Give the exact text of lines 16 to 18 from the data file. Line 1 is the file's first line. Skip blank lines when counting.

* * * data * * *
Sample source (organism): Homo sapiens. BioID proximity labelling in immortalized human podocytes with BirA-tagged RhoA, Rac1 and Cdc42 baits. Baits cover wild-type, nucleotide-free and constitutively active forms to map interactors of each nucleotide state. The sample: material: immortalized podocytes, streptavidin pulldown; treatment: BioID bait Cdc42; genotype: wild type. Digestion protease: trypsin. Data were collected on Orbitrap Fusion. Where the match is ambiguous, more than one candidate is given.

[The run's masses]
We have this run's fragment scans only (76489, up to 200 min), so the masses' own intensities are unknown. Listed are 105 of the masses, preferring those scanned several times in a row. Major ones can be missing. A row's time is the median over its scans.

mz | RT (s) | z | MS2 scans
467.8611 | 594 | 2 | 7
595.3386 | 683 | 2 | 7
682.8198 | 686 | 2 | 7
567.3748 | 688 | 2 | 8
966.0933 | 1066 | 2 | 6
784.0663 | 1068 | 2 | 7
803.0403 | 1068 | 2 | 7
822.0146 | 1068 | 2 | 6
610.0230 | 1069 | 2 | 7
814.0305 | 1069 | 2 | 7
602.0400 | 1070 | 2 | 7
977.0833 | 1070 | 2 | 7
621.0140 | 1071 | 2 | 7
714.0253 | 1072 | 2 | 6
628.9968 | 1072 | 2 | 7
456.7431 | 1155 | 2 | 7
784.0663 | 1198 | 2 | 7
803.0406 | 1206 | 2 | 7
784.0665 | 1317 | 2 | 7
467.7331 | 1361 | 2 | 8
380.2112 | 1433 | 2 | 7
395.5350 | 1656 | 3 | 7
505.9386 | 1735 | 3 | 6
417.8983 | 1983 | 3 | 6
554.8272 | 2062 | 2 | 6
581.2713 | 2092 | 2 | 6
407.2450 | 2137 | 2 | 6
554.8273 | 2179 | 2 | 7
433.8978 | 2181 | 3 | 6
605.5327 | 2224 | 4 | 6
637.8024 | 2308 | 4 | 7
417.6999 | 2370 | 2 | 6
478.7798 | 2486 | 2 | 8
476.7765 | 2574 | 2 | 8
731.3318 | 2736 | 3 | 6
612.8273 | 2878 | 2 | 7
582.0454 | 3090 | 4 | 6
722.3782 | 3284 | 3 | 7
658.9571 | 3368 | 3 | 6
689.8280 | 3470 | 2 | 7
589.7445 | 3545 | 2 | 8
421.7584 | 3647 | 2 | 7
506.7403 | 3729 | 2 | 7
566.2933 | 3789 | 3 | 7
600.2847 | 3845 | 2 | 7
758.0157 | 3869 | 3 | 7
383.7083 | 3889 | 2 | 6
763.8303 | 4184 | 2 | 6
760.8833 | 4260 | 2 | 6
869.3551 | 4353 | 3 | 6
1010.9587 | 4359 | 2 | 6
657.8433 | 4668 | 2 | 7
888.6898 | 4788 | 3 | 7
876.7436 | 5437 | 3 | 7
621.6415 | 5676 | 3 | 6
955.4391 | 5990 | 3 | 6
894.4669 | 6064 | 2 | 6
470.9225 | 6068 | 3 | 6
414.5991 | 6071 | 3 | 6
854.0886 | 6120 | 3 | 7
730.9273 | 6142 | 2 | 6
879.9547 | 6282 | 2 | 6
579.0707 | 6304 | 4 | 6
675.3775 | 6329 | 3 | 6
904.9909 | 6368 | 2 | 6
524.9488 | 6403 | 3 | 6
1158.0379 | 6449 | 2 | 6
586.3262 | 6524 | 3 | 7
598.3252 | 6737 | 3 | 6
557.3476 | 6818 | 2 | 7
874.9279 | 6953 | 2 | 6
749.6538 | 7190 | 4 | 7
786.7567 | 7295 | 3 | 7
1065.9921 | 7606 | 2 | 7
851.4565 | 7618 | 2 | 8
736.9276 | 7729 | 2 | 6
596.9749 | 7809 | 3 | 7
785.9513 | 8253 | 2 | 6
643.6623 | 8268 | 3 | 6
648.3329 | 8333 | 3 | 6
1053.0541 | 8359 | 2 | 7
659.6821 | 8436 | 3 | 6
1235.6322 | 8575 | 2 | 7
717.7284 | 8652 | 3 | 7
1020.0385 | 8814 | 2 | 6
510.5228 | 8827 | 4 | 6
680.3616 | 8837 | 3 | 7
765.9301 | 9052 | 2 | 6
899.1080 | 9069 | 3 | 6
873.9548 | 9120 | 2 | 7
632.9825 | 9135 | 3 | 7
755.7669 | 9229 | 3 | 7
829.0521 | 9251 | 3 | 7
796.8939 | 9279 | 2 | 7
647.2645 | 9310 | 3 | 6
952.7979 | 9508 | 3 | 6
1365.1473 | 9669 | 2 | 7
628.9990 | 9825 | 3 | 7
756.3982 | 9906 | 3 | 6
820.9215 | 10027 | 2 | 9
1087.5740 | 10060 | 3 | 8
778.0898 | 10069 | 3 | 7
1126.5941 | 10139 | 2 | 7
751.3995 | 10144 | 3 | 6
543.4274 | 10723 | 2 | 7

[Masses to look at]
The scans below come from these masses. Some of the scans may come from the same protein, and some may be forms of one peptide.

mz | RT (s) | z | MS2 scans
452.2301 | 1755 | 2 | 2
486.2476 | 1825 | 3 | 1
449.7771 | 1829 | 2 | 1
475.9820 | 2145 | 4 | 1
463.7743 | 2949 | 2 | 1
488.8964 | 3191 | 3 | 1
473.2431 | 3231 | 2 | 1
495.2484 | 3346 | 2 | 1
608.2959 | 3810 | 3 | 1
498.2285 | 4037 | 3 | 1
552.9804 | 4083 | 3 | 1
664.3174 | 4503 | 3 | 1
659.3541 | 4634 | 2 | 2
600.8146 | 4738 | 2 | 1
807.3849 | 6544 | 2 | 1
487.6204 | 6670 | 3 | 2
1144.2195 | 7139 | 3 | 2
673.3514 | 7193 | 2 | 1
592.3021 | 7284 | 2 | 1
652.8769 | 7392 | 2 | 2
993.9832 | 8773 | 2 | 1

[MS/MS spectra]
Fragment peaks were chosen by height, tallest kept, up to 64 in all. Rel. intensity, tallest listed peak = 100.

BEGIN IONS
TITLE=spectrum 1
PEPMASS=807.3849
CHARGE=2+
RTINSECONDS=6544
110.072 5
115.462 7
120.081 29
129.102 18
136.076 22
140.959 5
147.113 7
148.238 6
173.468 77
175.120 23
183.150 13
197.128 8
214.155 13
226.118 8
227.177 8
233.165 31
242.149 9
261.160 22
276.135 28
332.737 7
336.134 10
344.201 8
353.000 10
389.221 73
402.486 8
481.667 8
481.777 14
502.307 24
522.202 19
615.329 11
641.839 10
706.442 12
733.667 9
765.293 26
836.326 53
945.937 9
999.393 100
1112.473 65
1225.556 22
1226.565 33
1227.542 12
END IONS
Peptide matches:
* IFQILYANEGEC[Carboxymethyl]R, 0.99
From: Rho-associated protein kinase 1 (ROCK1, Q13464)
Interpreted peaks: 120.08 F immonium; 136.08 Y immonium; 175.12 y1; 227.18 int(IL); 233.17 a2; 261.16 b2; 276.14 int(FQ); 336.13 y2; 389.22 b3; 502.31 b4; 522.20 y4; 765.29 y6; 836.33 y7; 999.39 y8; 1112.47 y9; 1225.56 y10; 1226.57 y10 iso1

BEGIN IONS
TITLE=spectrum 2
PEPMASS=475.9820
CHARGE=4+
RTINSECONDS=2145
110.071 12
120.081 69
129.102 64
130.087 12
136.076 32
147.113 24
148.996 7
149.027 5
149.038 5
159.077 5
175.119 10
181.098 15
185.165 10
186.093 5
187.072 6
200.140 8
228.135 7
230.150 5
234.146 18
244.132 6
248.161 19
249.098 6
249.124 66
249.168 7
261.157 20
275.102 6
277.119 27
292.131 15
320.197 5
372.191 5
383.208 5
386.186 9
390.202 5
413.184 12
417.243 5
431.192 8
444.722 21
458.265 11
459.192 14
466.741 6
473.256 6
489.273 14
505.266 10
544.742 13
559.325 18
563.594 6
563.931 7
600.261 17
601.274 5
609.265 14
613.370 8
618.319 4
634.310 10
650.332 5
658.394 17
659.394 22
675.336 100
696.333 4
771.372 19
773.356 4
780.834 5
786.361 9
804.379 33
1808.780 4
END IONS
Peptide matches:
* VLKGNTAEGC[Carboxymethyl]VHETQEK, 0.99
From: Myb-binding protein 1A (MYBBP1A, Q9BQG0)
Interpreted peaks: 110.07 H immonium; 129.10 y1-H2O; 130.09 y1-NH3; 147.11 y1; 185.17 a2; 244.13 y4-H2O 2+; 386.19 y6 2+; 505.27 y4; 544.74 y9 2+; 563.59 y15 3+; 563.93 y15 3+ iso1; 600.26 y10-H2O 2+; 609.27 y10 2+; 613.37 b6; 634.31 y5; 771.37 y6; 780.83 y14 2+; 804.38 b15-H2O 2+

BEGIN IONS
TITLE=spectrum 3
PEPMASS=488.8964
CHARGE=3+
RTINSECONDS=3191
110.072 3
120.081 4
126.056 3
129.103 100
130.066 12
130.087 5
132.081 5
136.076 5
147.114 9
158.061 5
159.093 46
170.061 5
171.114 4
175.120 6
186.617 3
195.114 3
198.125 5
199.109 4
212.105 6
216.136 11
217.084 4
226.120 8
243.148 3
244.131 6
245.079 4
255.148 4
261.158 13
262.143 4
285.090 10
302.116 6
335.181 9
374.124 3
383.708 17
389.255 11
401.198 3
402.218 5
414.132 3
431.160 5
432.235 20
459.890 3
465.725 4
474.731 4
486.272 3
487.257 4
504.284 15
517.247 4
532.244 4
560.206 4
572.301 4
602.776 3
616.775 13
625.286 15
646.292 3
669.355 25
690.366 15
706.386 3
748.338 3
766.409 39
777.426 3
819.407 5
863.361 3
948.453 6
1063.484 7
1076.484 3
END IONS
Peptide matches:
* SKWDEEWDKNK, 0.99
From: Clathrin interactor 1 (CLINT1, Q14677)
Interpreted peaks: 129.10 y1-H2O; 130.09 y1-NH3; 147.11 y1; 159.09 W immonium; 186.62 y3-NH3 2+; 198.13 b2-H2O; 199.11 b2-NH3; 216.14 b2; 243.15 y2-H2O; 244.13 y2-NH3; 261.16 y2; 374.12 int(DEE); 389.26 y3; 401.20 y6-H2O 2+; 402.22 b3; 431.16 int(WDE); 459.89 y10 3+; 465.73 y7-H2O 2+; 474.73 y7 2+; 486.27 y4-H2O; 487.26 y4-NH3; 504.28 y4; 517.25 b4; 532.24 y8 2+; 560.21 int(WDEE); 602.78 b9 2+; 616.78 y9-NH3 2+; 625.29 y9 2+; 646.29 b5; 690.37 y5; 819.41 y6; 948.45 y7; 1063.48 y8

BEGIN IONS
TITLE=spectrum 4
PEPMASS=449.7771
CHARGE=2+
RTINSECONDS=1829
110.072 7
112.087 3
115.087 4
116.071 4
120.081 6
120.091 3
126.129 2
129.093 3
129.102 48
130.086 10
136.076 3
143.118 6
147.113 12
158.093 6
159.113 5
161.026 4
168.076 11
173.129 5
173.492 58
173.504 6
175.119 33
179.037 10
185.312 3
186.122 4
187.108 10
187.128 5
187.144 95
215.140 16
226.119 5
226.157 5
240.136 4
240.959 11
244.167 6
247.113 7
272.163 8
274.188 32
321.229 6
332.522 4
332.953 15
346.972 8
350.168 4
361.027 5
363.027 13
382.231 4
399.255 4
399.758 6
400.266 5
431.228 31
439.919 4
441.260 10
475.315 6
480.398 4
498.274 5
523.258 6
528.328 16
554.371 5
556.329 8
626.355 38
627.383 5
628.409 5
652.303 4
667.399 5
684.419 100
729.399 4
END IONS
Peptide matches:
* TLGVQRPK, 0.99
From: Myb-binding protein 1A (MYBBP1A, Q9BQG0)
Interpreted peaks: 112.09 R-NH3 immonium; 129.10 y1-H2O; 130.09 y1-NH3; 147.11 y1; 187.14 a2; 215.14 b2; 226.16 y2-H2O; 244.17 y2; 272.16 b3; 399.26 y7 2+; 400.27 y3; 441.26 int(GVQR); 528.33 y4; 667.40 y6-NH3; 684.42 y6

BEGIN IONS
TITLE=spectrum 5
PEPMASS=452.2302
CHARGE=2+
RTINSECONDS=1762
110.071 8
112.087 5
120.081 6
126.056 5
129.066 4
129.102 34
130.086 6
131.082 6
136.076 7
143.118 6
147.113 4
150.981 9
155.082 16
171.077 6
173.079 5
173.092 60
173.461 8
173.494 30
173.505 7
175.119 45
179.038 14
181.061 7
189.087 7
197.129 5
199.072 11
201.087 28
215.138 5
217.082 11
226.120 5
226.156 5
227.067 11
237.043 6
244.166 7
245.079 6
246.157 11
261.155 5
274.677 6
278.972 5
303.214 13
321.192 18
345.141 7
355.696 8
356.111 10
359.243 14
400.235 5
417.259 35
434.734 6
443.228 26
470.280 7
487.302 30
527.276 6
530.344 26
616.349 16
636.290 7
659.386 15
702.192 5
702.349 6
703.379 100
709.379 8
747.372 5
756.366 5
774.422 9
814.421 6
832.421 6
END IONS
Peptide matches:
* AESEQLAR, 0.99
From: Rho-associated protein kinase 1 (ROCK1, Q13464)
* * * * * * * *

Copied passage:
977.0833 | 1070 | 2 | 7
621.0140 | 1071 | 2 | 7
714.0253 | 1072 | 2 | 6